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Otto Meyer was active in art casting at the end of the 19th century and a couple of decades into the 20th century. He founded and operated a large foundry on Västmannagatan 81 in Vasastan, Stockholm, and was an important person in the development of the art casting in Sweden.
Starts with a tragedy
Otto's career was started by a "pure chance" in his own words, as he was 16 years old, when he was given the chance to become a utility man for the two German bronze castors Herold and Lenz in the work of the statue of Karl XII, which can be seen in Kungsträdgården, Stockholm still today. Otto gets good credentials and may continue as an apprentice at Herolds. During the work of the next project, Molins fountain, Professor Heroldt died in an accident where one of the heavy blocks fell over him. The tragic event leads for Otto's part to the opportunity to further apprenticeships and education in Germany where they had a great knowledge in artificial casting.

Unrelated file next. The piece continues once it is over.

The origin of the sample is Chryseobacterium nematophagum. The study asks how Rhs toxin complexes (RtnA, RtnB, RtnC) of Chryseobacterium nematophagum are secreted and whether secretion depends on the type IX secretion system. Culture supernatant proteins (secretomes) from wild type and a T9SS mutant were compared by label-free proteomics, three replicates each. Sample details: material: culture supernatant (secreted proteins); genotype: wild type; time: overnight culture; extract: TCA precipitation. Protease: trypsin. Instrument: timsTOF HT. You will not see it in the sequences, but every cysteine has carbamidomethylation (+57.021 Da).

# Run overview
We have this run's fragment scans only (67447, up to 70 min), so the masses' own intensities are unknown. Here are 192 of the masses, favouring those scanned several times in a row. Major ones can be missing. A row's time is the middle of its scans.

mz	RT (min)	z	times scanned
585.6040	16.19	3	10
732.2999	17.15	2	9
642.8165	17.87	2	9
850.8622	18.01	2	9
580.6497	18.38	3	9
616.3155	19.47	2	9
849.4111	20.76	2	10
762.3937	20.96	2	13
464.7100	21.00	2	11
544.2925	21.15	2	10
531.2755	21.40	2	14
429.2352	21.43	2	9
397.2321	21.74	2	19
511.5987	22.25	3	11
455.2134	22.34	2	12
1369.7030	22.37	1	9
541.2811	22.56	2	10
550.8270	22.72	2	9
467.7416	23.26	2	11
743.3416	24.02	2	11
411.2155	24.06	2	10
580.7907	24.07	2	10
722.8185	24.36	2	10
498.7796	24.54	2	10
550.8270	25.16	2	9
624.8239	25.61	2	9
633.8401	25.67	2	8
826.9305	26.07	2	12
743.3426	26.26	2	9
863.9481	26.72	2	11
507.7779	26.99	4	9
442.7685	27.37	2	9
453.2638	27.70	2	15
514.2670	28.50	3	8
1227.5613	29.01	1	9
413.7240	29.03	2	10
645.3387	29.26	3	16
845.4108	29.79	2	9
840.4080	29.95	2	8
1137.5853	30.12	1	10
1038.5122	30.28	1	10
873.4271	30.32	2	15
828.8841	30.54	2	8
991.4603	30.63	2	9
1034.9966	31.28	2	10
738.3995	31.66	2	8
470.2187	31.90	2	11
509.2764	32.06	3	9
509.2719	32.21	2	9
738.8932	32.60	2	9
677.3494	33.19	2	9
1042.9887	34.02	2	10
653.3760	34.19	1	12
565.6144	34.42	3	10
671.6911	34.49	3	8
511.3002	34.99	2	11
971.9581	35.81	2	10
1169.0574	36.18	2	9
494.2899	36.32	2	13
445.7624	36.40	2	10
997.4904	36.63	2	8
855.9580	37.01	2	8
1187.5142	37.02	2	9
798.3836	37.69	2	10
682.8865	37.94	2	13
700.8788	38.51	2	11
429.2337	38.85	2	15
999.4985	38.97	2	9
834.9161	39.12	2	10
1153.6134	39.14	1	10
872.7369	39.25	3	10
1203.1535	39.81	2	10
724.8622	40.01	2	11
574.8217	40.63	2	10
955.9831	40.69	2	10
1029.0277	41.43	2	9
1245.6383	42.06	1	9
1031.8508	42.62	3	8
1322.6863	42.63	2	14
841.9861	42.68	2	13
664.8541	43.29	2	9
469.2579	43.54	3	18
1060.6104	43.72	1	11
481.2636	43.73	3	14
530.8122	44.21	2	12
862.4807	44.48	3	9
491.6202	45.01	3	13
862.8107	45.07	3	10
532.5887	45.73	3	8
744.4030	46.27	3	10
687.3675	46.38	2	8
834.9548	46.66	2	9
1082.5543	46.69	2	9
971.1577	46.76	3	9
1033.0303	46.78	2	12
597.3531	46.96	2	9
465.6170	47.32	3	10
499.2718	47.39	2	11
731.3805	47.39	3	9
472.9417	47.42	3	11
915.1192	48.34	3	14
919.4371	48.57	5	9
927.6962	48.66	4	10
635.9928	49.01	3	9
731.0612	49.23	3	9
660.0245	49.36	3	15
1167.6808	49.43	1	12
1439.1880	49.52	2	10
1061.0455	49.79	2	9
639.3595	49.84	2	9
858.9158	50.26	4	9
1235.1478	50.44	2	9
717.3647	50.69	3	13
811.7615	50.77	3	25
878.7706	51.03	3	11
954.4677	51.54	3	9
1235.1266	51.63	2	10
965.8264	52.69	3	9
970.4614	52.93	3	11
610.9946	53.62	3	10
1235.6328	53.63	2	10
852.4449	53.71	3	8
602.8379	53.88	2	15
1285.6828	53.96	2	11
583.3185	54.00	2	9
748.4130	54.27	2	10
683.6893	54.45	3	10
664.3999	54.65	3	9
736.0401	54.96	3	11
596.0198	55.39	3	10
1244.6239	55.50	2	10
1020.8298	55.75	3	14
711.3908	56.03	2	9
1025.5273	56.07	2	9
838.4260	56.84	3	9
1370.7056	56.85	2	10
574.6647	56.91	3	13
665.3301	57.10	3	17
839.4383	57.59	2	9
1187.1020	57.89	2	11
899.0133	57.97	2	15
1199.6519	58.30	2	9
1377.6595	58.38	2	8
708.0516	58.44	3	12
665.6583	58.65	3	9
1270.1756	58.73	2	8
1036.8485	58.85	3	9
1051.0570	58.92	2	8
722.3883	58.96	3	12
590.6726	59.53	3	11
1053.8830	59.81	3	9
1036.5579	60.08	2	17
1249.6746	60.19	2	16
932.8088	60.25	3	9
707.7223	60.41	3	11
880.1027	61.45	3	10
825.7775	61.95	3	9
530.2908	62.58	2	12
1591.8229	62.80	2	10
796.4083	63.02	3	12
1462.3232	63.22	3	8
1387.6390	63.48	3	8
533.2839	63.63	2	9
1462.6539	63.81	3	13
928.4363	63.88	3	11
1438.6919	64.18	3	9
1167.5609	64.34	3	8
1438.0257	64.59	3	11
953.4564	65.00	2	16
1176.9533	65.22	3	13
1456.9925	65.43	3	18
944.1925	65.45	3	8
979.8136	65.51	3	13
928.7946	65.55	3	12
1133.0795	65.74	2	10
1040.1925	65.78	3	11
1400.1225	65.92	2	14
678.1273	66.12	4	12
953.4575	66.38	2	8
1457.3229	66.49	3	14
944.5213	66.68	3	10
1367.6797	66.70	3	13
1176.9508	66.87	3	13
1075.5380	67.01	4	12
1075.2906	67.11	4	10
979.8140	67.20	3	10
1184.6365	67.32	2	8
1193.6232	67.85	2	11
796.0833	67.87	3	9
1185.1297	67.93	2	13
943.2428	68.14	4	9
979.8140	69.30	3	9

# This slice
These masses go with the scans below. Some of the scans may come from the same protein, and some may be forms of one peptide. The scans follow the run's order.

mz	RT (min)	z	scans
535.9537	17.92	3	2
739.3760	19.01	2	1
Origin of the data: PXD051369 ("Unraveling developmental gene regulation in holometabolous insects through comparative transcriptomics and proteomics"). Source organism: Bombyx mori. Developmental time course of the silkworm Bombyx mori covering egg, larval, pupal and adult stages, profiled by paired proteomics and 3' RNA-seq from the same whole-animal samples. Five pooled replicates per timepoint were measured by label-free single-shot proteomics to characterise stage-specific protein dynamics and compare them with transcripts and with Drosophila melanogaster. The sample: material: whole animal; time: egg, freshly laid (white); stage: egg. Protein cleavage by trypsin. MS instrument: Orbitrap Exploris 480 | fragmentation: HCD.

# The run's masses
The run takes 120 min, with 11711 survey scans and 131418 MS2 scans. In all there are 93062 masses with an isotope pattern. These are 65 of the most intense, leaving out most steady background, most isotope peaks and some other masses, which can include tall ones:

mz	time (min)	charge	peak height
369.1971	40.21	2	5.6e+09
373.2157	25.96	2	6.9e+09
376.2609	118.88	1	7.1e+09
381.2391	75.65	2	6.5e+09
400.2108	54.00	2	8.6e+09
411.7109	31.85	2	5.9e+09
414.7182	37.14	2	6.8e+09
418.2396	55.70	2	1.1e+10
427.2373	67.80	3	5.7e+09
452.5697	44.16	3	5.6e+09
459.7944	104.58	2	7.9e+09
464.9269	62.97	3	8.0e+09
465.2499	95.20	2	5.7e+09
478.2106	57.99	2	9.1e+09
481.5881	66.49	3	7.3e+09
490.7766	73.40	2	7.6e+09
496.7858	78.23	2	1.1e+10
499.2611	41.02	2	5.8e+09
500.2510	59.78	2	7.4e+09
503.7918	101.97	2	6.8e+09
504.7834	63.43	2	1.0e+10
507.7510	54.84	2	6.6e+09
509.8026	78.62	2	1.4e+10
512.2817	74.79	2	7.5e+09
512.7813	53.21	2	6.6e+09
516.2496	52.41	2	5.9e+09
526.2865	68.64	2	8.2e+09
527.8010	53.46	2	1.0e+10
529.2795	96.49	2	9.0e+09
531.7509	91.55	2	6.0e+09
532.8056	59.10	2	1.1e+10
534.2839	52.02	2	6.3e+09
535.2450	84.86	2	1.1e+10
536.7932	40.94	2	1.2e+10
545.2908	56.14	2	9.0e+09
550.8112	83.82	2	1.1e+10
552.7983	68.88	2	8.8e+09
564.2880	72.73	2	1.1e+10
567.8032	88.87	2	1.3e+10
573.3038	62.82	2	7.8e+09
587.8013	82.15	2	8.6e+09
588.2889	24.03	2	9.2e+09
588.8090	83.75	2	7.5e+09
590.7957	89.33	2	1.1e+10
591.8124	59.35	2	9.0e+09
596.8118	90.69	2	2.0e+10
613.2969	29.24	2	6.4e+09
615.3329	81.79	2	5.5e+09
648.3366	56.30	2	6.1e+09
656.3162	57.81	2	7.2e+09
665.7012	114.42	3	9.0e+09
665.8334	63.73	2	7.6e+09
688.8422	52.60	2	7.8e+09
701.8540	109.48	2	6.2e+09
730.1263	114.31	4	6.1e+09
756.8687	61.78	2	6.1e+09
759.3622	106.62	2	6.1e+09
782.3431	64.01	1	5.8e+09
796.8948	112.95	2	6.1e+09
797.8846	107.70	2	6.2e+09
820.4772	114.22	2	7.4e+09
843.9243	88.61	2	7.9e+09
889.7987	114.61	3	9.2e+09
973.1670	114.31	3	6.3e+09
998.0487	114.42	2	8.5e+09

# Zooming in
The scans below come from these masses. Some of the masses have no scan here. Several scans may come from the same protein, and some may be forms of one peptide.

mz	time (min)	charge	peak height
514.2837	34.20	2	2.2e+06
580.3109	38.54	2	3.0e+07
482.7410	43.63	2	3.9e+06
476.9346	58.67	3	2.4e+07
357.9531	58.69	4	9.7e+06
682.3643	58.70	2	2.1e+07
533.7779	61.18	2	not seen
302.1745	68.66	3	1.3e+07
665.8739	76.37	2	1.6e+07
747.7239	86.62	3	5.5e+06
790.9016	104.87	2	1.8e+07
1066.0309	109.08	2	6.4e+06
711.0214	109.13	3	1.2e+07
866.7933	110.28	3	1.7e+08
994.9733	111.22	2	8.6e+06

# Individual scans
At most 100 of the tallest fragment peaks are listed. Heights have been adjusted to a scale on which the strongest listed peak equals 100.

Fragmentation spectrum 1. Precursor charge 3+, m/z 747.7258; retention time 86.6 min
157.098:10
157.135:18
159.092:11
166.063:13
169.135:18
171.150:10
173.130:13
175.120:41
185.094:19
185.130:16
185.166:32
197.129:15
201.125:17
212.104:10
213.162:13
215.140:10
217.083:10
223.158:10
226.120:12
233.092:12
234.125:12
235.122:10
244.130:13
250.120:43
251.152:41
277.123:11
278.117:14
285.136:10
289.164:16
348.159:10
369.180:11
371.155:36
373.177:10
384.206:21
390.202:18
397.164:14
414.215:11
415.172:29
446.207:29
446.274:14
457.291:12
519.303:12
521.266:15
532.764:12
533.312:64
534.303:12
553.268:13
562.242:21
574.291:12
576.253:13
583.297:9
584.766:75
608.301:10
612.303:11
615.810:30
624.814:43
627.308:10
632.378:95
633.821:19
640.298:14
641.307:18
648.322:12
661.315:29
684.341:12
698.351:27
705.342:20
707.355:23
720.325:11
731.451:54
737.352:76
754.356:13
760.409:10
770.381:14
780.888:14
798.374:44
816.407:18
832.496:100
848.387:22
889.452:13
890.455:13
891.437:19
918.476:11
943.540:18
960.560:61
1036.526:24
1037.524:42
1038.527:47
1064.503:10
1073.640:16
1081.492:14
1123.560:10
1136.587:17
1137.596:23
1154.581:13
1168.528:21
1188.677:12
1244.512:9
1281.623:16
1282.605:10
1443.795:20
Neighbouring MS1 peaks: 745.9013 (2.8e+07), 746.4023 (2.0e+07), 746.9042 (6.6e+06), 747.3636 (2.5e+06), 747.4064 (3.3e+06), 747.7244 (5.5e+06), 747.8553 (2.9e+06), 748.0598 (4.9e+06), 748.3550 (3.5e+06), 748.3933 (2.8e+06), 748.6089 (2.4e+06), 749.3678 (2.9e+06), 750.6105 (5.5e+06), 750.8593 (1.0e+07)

After a few years in Europe, Otto returns home to Stockholm to start his business. The business is going tough at first, the interest in art casting has not gained momentum in Sweden. But Otto gets his breakthrough through a statue of Linné that was order and shipped to America and Lincoln Park in Chicago 1891. Otto started several companies after each other before he founded "Otto Meyers Konst- Metall- & Zinkgjuteri" (Otto Meyer's Art- Metal and Zinc Foundry) on Västmannagatan in Vasastan, Stockholm. The company employd at most about 50 people and manufactured everything from high-end sculptural castings to smaller everyday products such as lamps, door handles and brass fittings. The latter products are most likely the most important for the foundry's economy. Otto finishes his leadership on the foundry after nineteen years and his colleague Arne Spanier takes over. He then runs the foundry into the 1970s when the business eventually closes.
In our range, we have beautiful door pressures based on a model found in a pricelist from the late 19th-century.